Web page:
Sarah has a laid back, sexy, drawling approach to the vocals, but there's nothing slovenly about it; every note lands precisely where she intended it to. As a singer she has a full tool box. Sometimes breathy, at times growling, and just the right amount of vibrato in only the right places. Her voice is beautiful, clear and passionate.

There's a good mix of uptempo songs (Mistake, Conquered, Hardest Thing) and ballads (Beautiful, Holding On, Take With You). At times this record goes downright haunting, such as in Never Wanted You More and especially Old Wounds, which goes rather Zeppelinesque in its climax. The title track, as well as the closer, Man of Me, are both jaunty and totally sassy.

This album, to me, is very womanly. It's got all of the love and hate and guts and questions and desires. It's a totally cool record but there's nothing cold about it; there's a lot of heat generated. If you are a woman you'll like it. If you like women you'll like it.
Whether you're into country, pop, folk or rock, there's something for you here. Go over to Sarah and take a look and a listen.

Tuesday, May 09, 2006

Will the Red Hot Chili Peppers wait for me?

I refuse to break John Frusciante's sweet little heart by downloading it illegally. I'm going to go buy it next week when I got some cash in my hands. Don't they look awesome? They all look healthy. I hope I love this album as much as I want to...

Monday, May 08, 2006

100 hits!

It's not a classic rock compilation album. I got a 100 hits on this blog! Mind you most of them were from me, checking, like an impatient child. But hey, I'll take what I get.

coming up:
Virtue by Sarah McCully
She Got Up Off the Haven Kimmel
The Penultimate Peril by Lemony Snicket

and of course, I'll be buying a some CDs in the next few weeks. I might even sit down long enough to watch a movie. Thanks for coming over to visit and come back again!

Monday, May 01, 2006

"Falcon" by Helen Macdonald

How would I have known about this gem of a book if I hadn't been reading Fretmarks? I strongly suggest you head over there and have a little read. Don't just read what's there; go back and read a few postings as well. This is good writing. It's interesting, funny, moving and very different. There's even a good chance that at Fretmarks you might-gasp- learn something!

When our girl Pluvialis announced the release of her book I was so gripped with curiosity I had to buy it. I'm glad I did. It wasn't a risky purchase since I already knew how much I enjoyed her style. I was not disappointed!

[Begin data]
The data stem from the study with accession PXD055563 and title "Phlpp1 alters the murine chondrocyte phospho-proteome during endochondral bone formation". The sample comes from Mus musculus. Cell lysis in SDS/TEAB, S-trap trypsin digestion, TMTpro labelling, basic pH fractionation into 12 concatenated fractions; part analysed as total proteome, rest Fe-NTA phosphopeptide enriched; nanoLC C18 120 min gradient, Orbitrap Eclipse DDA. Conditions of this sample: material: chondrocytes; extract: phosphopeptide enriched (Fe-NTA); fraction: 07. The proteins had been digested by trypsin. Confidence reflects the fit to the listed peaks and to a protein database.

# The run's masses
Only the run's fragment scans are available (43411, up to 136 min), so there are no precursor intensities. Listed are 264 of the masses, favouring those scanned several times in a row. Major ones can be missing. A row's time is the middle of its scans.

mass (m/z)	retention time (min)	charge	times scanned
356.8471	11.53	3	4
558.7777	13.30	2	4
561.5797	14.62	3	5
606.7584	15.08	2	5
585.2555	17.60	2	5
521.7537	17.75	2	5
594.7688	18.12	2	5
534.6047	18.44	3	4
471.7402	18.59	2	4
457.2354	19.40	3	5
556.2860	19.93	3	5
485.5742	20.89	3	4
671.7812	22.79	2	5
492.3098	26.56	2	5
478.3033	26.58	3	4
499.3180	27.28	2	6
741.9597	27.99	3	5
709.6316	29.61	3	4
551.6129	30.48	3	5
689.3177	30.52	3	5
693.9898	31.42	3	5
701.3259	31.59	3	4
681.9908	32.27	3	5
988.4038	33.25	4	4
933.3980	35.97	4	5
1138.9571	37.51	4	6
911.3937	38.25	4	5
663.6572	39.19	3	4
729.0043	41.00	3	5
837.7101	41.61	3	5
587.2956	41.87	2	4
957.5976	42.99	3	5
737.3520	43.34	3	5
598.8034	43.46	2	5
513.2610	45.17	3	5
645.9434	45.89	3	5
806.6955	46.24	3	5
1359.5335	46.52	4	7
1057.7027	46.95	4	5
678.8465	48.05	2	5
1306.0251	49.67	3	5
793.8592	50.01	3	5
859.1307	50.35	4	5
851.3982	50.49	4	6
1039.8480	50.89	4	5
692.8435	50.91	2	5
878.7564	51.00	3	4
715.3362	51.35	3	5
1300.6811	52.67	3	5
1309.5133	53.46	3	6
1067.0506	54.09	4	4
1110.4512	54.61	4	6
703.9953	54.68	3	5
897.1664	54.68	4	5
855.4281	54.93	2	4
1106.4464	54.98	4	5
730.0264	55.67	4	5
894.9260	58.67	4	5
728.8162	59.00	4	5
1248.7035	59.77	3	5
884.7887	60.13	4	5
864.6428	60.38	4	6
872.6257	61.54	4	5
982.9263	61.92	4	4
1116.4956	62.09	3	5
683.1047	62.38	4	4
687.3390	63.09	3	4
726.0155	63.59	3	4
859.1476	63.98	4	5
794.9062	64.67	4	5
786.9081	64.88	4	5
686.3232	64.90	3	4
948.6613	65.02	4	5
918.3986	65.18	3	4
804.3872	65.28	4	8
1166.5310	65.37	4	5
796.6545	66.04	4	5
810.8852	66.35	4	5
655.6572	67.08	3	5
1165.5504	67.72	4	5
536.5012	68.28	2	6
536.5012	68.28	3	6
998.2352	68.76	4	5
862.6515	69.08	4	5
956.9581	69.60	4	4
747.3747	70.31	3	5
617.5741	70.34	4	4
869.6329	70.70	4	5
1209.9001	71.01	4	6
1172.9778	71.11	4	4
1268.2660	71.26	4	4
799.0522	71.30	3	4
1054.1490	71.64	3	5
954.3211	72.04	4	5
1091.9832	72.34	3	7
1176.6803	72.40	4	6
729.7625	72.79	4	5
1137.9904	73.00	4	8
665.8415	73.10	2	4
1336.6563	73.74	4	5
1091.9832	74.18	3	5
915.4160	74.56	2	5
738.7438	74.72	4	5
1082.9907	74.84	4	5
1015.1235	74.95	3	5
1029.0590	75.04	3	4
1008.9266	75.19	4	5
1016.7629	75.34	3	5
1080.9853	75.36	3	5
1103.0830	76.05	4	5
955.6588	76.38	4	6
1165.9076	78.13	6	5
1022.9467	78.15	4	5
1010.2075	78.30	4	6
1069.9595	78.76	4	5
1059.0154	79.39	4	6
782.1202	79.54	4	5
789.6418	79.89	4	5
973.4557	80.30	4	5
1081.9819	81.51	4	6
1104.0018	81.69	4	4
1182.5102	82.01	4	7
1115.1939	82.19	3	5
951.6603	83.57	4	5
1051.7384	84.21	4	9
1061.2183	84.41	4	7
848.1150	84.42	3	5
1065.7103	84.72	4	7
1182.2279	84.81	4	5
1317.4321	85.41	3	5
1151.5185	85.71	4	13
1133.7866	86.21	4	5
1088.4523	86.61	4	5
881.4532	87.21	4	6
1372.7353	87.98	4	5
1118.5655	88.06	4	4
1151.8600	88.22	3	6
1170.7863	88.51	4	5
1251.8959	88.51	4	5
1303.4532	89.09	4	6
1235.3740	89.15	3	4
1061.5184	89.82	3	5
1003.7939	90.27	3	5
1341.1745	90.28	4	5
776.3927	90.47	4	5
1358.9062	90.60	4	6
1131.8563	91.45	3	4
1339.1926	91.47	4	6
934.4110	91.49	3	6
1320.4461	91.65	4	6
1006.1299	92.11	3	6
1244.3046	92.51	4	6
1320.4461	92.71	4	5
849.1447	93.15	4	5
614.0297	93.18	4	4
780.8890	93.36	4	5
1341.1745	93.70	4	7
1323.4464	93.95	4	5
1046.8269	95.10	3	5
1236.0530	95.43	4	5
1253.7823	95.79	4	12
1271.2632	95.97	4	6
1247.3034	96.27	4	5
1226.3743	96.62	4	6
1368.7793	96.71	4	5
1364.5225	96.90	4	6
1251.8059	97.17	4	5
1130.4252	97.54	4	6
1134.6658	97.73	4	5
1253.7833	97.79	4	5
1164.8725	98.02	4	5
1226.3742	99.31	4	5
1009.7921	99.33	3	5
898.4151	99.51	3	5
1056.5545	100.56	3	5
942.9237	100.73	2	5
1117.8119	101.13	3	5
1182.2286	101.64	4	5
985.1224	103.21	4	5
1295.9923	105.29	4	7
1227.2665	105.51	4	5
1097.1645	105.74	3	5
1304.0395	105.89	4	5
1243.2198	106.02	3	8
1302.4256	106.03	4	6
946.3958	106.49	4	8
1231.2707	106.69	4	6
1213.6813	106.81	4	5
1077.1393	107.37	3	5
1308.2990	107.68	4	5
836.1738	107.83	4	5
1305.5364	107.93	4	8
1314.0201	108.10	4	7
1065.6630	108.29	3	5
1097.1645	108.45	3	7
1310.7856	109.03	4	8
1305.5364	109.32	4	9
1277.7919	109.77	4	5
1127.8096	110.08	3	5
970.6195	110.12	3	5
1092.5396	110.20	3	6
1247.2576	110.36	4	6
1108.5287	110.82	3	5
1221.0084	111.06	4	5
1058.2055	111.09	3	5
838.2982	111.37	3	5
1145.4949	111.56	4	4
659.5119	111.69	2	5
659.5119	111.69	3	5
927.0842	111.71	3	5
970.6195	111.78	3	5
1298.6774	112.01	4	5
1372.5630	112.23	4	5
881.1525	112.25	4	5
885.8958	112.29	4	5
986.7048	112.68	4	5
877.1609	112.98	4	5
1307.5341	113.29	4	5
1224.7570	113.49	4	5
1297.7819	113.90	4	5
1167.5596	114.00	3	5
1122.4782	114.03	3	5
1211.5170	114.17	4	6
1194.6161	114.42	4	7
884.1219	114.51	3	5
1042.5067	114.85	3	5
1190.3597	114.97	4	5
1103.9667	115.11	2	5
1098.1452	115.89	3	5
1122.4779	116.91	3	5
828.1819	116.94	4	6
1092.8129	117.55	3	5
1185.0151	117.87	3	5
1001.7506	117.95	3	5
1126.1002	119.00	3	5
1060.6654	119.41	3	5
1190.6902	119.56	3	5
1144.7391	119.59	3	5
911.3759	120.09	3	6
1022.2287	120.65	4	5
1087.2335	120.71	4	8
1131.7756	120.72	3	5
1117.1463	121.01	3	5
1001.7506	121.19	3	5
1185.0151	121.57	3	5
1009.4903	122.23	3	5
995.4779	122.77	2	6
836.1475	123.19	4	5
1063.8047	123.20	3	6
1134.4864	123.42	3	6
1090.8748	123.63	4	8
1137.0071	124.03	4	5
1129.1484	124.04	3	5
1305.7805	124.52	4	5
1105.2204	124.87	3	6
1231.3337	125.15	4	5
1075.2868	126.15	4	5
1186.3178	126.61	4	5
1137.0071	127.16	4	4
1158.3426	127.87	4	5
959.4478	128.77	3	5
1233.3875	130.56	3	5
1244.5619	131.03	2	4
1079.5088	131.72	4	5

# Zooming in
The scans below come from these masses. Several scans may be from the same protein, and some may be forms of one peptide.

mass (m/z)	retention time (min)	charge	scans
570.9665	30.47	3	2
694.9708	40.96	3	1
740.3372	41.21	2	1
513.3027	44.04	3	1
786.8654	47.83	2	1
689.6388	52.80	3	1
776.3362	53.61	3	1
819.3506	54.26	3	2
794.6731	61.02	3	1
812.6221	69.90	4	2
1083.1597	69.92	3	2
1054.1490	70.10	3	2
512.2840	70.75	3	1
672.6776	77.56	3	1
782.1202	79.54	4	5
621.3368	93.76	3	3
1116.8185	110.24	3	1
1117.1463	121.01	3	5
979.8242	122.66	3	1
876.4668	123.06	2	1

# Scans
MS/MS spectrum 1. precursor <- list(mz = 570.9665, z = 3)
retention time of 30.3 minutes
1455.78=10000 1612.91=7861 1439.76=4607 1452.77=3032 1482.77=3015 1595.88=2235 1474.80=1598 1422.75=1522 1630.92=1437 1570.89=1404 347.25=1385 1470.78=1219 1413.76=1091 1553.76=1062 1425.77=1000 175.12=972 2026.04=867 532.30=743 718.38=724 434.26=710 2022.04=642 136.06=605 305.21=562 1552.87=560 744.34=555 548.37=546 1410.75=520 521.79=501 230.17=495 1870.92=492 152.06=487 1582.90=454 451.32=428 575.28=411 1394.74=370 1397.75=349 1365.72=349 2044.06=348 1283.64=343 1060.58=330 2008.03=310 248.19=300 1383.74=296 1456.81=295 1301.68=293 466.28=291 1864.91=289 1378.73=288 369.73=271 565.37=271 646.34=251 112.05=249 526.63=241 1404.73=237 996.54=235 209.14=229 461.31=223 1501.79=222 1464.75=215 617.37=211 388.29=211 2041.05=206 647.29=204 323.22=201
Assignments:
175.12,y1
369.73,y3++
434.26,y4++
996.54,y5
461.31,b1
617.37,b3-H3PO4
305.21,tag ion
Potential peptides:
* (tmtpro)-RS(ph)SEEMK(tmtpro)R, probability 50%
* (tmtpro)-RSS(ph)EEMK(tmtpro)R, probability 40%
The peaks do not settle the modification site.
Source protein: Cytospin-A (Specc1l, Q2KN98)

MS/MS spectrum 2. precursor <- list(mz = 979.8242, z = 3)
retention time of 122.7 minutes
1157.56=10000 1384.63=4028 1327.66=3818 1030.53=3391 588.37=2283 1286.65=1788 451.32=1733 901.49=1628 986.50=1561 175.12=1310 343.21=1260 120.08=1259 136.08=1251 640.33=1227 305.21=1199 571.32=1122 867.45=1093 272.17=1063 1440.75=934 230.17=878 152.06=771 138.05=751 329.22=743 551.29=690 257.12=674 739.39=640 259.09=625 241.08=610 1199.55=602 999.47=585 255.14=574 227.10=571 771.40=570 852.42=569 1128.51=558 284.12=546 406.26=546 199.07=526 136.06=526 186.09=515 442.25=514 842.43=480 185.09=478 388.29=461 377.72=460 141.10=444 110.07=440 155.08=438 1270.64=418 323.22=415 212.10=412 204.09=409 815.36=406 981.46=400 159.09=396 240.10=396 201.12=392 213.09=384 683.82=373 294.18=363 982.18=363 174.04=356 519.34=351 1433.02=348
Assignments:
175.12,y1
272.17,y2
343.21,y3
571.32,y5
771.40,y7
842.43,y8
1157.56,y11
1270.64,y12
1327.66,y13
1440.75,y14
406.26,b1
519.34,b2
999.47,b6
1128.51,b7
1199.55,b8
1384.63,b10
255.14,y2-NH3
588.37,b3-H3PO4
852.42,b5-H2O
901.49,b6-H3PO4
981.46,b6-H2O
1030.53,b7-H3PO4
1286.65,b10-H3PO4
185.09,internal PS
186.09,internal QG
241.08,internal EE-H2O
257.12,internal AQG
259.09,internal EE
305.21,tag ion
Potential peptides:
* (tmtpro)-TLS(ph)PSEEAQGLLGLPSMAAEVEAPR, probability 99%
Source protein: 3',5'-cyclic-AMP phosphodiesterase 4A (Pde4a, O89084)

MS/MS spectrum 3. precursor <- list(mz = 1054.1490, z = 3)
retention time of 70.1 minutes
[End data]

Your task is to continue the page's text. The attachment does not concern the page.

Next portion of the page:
"Falcon" is part of the Animal Series published by Reaktion Books. Other books have titles such as Dog, Bear, and Cockroach. Shudder. I think I'll pass on the Cockroach one...At 208 pages, this is a dense, satisfying read. The presentation of the book itself is excellent, with quality paper, elegant font, and amazing pictures. I can't help it, I fall for the packaging easily. If you want to keep me interested, I need my visual and tactile rewards! (In more simple terms, I likes my books with a few pictures in 'em.)

The book is set up in six chapters, all of which smoothly segue into the next; it doesn't read like a dry information lesson. At first, we learn about the falcons themselves, free of all the cultural and historical weight we have put on them. Helen shows us what the bird is, pure and simple. Species are discussed as well as anatomy and flight mechanics. In any other hands this could be just another science text book but Helen draws us in- Yes! I want to know what it's like to be a falcon!

The book covers Mythical falcons, Trained falcons, Threatened falcons, Military falcons, and Urban falcons.

I'm so tempted to say that this book is as much about us as it is about our feathered, elegant, fierce friends, but that wouldn't be fair to the falcons. This book is about them. But we can't learn about them without learning about how humans have interacted with them.

As humans, we see everything through the eyes of our own experience, and it appears that falcons have suffered or thrived because of this. Throughout history they have been revered or reviled, depending on what people need them for.

For example, it had never occurred to me that falconry had once been a sport of kings, but once wealthy men began hunting with rifles, those birds of prey became the competition.

Reading this was a fascinating look into a culture -falconry- that I wasn't familiar with. I couldn't help but think about horses as I read this. I really do believe that although our creatures are different, falconers and horse people share a kind of obsessiveness.

The most amazing thing about this book is the way the author pulls in the unexpected. Nothing gets past her. Pages are decorated with photos, diagrams, advertisements, rock band logos, movie publicity shots, old paintings and cartoons. Culture, pop culture and art coexist beautifully. She's got the hawk eyes (geddit?) to find all these connections and pull them together in a way that makes perfect sense. If you're sharp enough you might even find some sly humour!

I especially love the way the story ends. It's tempting to think that wild animals simply don't live in cities. But they do. Once you've read your way this far, it will make perfect sense that a falcon would be very comfortable nesting on a high rise building. We may think we rule the world or ruin the world; either way, the falcons don't care. They will keep doing what they do.

I gained a new appreciation for the falcon after reading this book. I found myself daydreaming about a perfect grey sky and a big haughty eye blinking at me.

Should you read this book? Yes. I suggest bringing a dictionary along. She's a sharp woman who uses words that I wasn't clear on; once I looked them up I realized that it truly was the best word for what she was telling us. Don't fear the big words! Embrace them! Let them love you!

It's not a light fluffy read. It's an involving, interesting read. This one, you soak up slowly.

Should you buy this book? Yes. If you love animals, nature, science, art, and history, you should own it, because you'll want to read it more than once.